Start out slow. For many people this means head out the door, walk for five to ten minutes and walk back. Do it every day for a week. When that seems easy, add five minutes to your walks the next week and keep adding five minutes until you are walking as long as you desire. It is also a smart idea to start and finish your walk with a few simple warm up and cool down stretches. Stretching may make you feel better and help prevent injury.

Most fitness professionals recommend walking about 30 minutes, five or more days a week. For optimal health benefits aim for 10,000 steps per day, which is the equivalent of about five miles.

Your walking pace is also important. Strolling around the park or neighborhood at an easy pace is good for you. You may find that a brisker pace, which may look like an elevated heart rate while still being able to carry on a conversation, provides better health, fitness and weight loss benefits.

Staying Motivated


While starting a walking program takes initiative, sticking with it takes commitment. Here are some tips to help you stay motivated.

Find a walking buddy: Having a friend to walk with can provide motivation and support along with companionship.

Wear a fitness tracker or pedometer: Tracker devices can measure how far you have walked in steps and miles. It may provide motivation by spurring you to meet a particular goal and showing you how close you are to meeting it. If you use a smartphone there are free pedometer apps you can download.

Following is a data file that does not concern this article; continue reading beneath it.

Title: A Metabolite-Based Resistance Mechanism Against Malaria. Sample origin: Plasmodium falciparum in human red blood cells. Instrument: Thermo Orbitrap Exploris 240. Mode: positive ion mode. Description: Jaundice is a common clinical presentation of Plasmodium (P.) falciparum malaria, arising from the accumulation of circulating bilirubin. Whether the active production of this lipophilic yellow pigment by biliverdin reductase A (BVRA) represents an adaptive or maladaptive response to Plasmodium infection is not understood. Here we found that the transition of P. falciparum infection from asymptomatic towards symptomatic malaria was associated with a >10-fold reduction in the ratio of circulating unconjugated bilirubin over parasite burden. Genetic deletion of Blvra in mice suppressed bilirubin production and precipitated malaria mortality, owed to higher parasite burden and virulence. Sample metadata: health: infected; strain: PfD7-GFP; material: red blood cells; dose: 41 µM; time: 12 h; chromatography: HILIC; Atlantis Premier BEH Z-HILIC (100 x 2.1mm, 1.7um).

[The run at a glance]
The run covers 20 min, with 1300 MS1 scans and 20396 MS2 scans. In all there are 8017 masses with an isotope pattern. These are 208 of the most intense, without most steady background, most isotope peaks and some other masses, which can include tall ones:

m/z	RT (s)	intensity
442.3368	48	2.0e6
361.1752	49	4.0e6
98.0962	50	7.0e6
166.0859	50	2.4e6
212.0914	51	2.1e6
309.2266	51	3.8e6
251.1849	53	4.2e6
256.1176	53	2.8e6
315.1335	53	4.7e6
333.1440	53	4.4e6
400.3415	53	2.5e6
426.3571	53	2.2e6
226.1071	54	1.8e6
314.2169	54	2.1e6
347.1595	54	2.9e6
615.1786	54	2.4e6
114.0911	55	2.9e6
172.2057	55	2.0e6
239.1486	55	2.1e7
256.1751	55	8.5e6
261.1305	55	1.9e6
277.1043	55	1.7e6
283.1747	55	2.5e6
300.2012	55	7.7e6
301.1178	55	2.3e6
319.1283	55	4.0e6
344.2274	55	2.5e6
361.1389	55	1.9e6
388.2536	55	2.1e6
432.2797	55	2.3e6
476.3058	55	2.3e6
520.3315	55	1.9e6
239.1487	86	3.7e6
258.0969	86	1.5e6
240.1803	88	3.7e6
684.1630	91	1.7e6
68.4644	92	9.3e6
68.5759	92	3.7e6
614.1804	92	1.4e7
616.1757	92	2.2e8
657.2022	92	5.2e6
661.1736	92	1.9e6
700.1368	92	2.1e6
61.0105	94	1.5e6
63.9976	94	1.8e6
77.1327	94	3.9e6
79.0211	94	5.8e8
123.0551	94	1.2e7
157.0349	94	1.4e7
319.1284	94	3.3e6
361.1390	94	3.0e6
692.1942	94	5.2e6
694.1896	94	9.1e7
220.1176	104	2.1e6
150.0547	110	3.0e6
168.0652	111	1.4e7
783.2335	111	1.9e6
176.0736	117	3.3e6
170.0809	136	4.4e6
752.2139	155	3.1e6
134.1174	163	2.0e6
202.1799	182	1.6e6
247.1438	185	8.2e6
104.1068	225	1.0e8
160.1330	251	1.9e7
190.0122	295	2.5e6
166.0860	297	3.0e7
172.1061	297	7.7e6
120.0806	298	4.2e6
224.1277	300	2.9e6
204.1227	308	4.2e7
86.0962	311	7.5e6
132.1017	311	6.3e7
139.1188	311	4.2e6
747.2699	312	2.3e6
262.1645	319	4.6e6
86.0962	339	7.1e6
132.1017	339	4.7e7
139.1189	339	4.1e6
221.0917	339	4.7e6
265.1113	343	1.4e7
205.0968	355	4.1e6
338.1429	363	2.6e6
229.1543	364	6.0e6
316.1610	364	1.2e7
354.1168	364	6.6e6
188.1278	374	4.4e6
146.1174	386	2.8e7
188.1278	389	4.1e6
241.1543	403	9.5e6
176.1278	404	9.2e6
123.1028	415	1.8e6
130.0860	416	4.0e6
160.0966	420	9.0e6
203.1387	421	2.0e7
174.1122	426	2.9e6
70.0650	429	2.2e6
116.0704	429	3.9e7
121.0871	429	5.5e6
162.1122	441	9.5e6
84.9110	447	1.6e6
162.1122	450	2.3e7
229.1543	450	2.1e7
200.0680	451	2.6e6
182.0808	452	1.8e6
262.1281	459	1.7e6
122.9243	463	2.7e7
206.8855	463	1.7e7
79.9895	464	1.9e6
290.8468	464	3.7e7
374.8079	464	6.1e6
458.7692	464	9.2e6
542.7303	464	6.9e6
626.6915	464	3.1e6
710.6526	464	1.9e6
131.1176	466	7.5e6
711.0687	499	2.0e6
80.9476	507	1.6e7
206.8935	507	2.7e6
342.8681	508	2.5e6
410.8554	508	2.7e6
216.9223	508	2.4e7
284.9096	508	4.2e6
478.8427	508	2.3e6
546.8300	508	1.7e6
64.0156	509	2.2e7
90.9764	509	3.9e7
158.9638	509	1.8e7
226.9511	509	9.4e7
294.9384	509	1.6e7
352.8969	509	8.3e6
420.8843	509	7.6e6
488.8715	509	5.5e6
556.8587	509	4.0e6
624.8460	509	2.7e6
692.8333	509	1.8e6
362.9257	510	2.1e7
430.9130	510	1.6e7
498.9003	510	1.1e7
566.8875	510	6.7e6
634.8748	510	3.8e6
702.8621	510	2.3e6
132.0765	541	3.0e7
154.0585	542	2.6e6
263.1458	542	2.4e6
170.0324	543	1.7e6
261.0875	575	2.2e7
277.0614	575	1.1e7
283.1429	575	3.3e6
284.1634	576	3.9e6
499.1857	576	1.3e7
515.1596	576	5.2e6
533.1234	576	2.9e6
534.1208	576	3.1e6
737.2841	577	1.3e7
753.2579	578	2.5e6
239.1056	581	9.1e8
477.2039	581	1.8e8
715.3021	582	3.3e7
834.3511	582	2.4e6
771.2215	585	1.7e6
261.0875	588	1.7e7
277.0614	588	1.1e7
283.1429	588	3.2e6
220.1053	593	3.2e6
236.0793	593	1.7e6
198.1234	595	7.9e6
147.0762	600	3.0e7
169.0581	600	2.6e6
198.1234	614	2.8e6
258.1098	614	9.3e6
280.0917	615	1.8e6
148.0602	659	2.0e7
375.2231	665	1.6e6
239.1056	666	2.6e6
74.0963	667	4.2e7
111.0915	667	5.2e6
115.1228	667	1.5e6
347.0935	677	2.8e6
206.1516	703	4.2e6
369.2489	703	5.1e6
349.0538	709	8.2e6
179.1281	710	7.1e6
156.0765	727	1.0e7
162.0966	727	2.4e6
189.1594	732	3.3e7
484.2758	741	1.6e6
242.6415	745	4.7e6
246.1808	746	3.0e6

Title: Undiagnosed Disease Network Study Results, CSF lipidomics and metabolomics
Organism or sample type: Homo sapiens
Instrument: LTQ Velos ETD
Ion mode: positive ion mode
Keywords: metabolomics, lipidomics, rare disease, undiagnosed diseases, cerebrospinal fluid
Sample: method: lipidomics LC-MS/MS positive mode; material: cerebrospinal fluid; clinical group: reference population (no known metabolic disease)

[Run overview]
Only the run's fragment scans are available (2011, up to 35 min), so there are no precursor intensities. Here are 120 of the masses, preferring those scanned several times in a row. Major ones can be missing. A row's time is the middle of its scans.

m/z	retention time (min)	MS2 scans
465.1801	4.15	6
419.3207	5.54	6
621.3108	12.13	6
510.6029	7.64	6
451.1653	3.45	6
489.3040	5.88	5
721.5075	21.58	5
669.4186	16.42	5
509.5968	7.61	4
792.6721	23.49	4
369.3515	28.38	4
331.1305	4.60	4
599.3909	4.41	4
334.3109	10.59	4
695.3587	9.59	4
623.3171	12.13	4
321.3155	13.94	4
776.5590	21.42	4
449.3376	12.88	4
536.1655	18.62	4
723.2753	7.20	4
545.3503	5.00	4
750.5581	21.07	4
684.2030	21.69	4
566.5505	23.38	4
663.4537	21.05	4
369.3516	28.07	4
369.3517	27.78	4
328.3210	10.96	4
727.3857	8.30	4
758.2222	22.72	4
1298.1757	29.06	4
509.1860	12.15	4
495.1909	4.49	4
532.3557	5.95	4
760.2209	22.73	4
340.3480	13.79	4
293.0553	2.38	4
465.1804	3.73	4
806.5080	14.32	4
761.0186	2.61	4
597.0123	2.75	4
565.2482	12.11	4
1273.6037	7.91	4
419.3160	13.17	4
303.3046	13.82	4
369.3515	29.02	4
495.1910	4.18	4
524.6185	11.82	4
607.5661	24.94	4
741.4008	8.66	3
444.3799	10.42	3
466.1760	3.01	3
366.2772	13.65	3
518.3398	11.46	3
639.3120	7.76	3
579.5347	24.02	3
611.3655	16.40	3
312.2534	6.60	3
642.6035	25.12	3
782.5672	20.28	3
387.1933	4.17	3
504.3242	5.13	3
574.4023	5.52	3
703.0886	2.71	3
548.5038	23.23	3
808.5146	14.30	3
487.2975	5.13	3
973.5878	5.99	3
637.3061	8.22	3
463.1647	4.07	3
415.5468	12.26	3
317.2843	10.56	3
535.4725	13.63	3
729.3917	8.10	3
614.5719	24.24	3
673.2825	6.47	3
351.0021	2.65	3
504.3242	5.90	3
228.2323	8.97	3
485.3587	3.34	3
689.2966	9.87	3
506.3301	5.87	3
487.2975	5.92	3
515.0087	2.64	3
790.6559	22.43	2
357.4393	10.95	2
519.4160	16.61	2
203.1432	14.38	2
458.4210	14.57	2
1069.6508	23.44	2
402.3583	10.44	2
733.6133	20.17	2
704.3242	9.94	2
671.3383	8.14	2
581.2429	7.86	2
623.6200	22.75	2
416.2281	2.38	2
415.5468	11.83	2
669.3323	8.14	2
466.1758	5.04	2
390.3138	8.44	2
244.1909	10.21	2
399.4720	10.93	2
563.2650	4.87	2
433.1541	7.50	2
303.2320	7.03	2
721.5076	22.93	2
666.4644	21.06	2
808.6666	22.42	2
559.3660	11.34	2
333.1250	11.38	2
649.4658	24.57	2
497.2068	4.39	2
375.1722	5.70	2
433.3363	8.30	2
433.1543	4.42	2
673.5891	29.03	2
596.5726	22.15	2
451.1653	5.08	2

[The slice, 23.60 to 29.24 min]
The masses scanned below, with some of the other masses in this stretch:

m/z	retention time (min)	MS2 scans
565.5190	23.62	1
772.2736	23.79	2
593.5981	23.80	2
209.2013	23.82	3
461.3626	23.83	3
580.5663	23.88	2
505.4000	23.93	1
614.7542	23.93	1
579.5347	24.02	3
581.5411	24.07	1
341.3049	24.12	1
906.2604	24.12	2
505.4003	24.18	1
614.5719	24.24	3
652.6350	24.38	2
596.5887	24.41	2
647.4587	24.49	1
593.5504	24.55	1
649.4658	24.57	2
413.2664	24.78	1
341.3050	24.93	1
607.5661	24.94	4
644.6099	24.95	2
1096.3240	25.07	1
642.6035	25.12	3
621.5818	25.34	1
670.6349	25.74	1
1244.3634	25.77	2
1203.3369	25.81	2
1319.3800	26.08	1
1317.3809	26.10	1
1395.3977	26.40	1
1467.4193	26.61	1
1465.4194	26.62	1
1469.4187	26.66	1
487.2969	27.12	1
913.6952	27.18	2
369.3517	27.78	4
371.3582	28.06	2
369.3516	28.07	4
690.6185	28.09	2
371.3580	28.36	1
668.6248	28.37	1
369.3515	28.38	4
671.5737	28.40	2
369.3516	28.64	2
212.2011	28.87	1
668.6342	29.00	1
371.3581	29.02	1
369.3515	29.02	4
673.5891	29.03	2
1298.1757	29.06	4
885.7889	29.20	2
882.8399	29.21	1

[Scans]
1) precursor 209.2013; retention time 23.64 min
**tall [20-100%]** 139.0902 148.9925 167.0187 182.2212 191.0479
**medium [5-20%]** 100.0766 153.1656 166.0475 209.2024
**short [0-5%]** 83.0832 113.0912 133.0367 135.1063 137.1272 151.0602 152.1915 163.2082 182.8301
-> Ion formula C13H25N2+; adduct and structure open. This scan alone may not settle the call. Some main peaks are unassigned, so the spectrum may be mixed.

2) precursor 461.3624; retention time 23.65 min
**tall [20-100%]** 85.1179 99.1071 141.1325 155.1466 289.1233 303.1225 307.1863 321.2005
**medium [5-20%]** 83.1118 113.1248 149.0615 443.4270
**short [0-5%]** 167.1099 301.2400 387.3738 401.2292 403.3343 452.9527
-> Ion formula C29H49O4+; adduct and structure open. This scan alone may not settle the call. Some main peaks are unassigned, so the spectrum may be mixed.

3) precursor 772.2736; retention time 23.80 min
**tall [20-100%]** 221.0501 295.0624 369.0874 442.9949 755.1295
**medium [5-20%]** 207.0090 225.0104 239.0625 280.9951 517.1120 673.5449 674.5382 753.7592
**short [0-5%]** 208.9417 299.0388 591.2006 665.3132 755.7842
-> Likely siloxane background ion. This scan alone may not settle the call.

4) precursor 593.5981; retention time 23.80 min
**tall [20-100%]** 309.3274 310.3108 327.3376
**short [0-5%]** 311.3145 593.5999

Join a walking club: To find a walking club in your community, call your nearby medical center, mall, health club, senior center, running shoe stores or Area Agency on Aging to see if they sponsor or know of any clubs or groups. You can also use your favorite search engine to search for non-competitive walking clubs in your area. If you are not having any luck, you may want to start a walking club.

Keep a journal: Use a journal to keep track of your walking minutes, steps, or mileage and total it up at the end of each week to see your progress. There are free apps that use GPS to map your walk and measure your distance and time, which can be fun and motivating to see your end of week values and compare walking times.

Have a backup plan: Bad weather, allergies or other factors may limit your outdoor walking. It is wise to have a backup plan like walking at your local mall, buying a home treadmill or joining a health club.

Savvy Living is written by Jim Miller, a regular contributor to the NBC Today Show and author of "The Savvy Living" book. Any links in this article are offered as a service and there is no endorsement of any product. These articles are offered as a helpful and informative service to our friends and may not always reflect this organization's official position on some topics. Jim invites you to send your senior questions to: Savvy Living, P.O. Box 5443, Norman, OK 73070.

 

Published May 27, 2022

Grand Opening for Heritage Park!